One of the most common things I see when discussing pros/cons of microservice vs monolithic architecture is that monolithic applications have, or always trend toward, 'tight coupling.'
To be honest, I'm not seeing why this is true if your developers know how to leverage any standard OO language. If I need a certain part of my application to handle, say, payments, and multiple other parts to interact with the payments system, can I not leverage the abstraction features of the language I'm using (classes, access control, interfaces) to create modularization between different application functions?
For example, if I'm using Java, I could create a 'PaymentsDAO' (data access object), or maybe 'PaymentsClient', which can expose functions that the rest of the code can use to interact with the payments database, etc. If one sub-team in my team wants to work on payments, they can continue to write code in the PaymentsDAO, publish that code to the central repo, etc, while I simply use the DAO's function signatures, which would not change, and continue to write code wherever I need it, right? Where's the coupling? If payments code changes, I don't need to change anything in my code, or understand the changes, to account for that.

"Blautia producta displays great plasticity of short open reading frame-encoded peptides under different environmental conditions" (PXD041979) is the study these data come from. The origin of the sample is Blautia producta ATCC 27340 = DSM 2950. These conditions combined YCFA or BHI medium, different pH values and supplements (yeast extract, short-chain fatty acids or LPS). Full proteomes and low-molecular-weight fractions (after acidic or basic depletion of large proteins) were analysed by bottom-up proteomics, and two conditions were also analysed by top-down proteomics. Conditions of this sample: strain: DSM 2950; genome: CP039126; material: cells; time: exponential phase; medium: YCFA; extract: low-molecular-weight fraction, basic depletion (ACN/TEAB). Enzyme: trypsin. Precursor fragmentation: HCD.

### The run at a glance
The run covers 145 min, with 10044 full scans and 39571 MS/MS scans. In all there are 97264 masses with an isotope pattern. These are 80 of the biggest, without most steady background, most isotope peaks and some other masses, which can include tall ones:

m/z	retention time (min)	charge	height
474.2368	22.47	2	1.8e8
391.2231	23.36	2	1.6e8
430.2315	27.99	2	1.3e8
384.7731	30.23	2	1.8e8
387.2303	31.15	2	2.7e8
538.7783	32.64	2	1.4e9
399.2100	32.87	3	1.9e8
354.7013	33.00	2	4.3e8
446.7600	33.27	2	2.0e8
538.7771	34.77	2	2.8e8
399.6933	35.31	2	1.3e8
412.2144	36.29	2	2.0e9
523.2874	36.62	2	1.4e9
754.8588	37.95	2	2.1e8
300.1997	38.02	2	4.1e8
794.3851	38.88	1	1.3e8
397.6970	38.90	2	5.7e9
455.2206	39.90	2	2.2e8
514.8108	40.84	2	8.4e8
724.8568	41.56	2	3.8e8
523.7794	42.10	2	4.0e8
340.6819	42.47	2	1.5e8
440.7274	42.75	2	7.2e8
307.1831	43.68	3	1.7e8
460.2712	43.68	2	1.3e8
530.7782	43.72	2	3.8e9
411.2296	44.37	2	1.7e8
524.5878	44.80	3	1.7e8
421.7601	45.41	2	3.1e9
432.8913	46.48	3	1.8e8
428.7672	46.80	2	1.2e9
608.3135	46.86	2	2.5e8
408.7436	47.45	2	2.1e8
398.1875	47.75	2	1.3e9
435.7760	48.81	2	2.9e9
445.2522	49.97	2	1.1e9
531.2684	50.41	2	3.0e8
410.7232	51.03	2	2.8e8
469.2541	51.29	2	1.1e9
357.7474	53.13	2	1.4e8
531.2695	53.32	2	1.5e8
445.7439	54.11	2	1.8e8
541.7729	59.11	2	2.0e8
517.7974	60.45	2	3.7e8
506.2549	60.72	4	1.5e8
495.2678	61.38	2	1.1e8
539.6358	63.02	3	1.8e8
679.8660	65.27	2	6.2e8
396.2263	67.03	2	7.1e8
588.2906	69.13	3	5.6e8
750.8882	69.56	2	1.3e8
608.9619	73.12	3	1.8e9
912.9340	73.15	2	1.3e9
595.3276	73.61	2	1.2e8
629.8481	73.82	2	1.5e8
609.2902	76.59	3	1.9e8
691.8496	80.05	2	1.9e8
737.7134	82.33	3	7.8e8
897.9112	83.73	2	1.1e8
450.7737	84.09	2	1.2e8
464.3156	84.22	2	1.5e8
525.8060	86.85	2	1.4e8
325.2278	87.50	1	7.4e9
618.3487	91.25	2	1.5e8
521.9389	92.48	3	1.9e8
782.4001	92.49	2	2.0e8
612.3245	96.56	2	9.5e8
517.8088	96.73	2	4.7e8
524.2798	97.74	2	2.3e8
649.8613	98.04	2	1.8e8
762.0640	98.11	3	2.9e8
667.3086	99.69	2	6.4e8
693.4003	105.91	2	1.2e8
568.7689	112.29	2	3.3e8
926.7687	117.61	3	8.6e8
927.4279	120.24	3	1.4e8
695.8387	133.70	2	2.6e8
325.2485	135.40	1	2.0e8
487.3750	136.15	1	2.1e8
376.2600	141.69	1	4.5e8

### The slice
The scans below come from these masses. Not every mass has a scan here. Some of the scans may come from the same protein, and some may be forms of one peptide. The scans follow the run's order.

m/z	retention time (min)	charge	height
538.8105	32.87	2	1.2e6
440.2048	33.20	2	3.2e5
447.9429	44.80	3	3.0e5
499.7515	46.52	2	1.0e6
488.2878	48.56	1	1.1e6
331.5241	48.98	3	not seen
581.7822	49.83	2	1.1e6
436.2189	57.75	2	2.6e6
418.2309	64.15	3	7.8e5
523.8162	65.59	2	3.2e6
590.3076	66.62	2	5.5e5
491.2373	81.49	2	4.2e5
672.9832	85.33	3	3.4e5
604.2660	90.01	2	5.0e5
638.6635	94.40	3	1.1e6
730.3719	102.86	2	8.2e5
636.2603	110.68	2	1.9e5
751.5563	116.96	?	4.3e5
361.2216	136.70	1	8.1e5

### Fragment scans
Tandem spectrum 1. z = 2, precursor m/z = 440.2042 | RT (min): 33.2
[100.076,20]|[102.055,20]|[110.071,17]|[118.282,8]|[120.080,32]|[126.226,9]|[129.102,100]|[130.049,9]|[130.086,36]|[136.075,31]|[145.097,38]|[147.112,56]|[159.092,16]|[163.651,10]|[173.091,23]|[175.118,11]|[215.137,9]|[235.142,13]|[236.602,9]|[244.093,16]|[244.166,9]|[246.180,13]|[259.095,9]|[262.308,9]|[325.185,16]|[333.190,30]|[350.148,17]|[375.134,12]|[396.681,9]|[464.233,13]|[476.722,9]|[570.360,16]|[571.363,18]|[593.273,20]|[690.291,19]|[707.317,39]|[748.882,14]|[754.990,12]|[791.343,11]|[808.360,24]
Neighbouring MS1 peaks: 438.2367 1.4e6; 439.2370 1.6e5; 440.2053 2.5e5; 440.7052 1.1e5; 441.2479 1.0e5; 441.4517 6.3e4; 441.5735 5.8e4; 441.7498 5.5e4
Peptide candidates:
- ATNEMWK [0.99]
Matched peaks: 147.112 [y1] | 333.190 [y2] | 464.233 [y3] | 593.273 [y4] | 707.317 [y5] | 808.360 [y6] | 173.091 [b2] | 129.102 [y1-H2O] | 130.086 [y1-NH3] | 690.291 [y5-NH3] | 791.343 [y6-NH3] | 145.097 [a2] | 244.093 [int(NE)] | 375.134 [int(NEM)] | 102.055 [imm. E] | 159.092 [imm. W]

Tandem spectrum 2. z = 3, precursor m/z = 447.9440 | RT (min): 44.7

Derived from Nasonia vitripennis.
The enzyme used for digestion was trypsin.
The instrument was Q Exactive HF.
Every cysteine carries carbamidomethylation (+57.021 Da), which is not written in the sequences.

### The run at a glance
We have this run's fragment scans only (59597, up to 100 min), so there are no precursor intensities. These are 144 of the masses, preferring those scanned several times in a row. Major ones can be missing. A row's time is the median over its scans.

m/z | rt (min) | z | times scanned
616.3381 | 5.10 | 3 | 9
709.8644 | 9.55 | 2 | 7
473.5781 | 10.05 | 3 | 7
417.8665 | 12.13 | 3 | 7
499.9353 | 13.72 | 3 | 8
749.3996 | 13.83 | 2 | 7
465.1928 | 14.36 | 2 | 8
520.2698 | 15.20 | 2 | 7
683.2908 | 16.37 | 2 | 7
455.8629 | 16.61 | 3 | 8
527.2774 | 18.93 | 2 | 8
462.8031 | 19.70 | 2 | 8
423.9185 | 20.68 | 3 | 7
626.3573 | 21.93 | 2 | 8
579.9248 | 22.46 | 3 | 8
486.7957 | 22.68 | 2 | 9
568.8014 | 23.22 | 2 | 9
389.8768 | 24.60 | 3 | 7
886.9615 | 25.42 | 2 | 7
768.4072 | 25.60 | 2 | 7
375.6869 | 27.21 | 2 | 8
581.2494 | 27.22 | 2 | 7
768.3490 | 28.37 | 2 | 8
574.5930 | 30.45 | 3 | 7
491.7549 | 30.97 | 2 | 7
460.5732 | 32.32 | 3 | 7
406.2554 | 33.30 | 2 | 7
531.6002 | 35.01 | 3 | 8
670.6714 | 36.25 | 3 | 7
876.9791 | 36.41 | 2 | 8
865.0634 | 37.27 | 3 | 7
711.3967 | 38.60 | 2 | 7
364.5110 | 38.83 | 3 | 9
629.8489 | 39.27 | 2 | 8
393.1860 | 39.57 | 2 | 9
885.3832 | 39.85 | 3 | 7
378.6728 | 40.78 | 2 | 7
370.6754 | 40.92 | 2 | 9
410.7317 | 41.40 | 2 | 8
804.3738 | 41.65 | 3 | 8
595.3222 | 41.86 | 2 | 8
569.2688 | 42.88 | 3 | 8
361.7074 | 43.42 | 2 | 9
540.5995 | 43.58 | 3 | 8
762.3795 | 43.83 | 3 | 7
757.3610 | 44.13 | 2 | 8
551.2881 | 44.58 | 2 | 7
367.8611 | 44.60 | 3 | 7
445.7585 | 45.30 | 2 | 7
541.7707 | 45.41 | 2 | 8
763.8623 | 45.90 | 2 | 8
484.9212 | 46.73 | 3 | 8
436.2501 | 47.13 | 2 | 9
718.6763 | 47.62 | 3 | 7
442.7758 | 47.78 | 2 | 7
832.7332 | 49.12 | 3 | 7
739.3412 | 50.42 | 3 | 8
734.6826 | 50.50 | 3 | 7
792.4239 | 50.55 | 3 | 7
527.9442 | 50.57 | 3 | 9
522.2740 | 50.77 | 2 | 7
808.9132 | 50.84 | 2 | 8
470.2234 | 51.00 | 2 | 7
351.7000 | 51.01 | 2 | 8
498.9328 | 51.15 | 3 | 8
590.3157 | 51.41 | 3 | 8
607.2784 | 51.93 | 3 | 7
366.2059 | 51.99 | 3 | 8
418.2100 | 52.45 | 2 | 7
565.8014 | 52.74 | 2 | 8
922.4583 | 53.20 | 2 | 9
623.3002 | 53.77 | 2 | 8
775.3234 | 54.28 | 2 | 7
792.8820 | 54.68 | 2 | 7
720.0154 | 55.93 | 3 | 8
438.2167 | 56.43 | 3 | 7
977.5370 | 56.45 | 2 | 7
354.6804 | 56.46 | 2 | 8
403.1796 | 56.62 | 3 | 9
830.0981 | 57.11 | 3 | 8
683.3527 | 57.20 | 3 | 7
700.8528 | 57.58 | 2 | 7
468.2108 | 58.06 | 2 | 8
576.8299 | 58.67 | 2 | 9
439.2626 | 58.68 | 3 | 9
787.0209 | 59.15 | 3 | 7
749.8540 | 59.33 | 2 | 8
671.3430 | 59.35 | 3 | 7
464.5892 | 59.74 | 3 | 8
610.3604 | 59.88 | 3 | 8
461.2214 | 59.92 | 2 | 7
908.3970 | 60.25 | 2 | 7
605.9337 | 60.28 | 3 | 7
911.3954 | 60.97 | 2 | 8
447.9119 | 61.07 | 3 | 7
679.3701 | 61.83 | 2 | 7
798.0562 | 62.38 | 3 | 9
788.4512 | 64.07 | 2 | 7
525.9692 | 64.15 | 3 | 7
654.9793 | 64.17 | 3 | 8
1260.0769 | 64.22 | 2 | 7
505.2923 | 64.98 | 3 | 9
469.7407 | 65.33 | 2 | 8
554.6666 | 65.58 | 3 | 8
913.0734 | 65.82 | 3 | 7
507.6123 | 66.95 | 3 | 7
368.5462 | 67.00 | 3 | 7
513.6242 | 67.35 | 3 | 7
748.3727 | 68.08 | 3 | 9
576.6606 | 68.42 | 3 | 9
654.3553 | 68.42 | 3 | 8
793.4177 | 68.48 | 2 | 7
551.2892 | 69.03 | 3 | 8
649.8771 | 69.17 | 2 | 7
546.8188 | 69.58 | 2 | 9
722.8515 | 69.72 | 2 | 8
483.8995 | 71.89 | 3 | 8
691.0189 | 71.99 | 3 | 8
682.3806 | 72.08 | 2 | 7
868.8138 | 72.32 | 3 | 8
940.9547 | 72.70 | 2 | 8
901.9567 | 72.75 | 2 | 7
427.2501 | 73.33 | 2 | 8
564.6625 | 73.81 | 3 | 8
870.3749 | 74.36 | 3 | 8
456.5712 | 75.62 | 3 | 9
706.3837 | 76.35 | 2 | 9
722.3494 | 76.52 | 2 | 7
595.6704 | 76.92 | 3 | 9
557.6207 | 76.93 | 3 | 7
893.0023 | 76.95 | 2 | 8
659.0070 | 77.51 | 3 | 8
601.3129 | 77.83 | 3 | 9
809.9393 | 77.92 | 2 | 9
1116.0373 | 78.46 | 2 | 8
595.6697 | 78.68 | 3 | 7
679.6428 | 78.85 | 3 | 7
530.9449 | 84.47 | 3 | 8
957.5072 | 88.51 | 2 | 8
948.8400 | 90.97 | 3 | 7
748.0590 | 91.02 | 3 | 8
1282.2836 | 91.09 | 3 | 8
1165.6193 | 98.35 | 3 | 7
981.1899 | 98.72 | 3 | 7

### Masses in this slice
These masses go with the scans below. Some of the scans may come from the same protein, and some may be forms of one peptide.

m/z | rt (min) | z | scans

Is the only drawback of this 'coupling' that I need to
git pull more often, since the payments code would need to be in the same deployment as my change, as opposed to a separate deployment, and then consumed over the network through an API call?
To be honest, I'm not seeing a strong case for the 'tight coupling', and I want someone to change my view here because my current team at work is using a microservice architecture :D I'm more certain about the other pros of MSA, like scalability, flexibility of technology stacks across microservices, fault tolerance of a dist system, and less deployment complexity, but I'm still uncertain on coupling.
to create modularization- Yes, and now that you've done that you don't have a monolithic application any longer. You have a GUI that wraps a bunch of modules.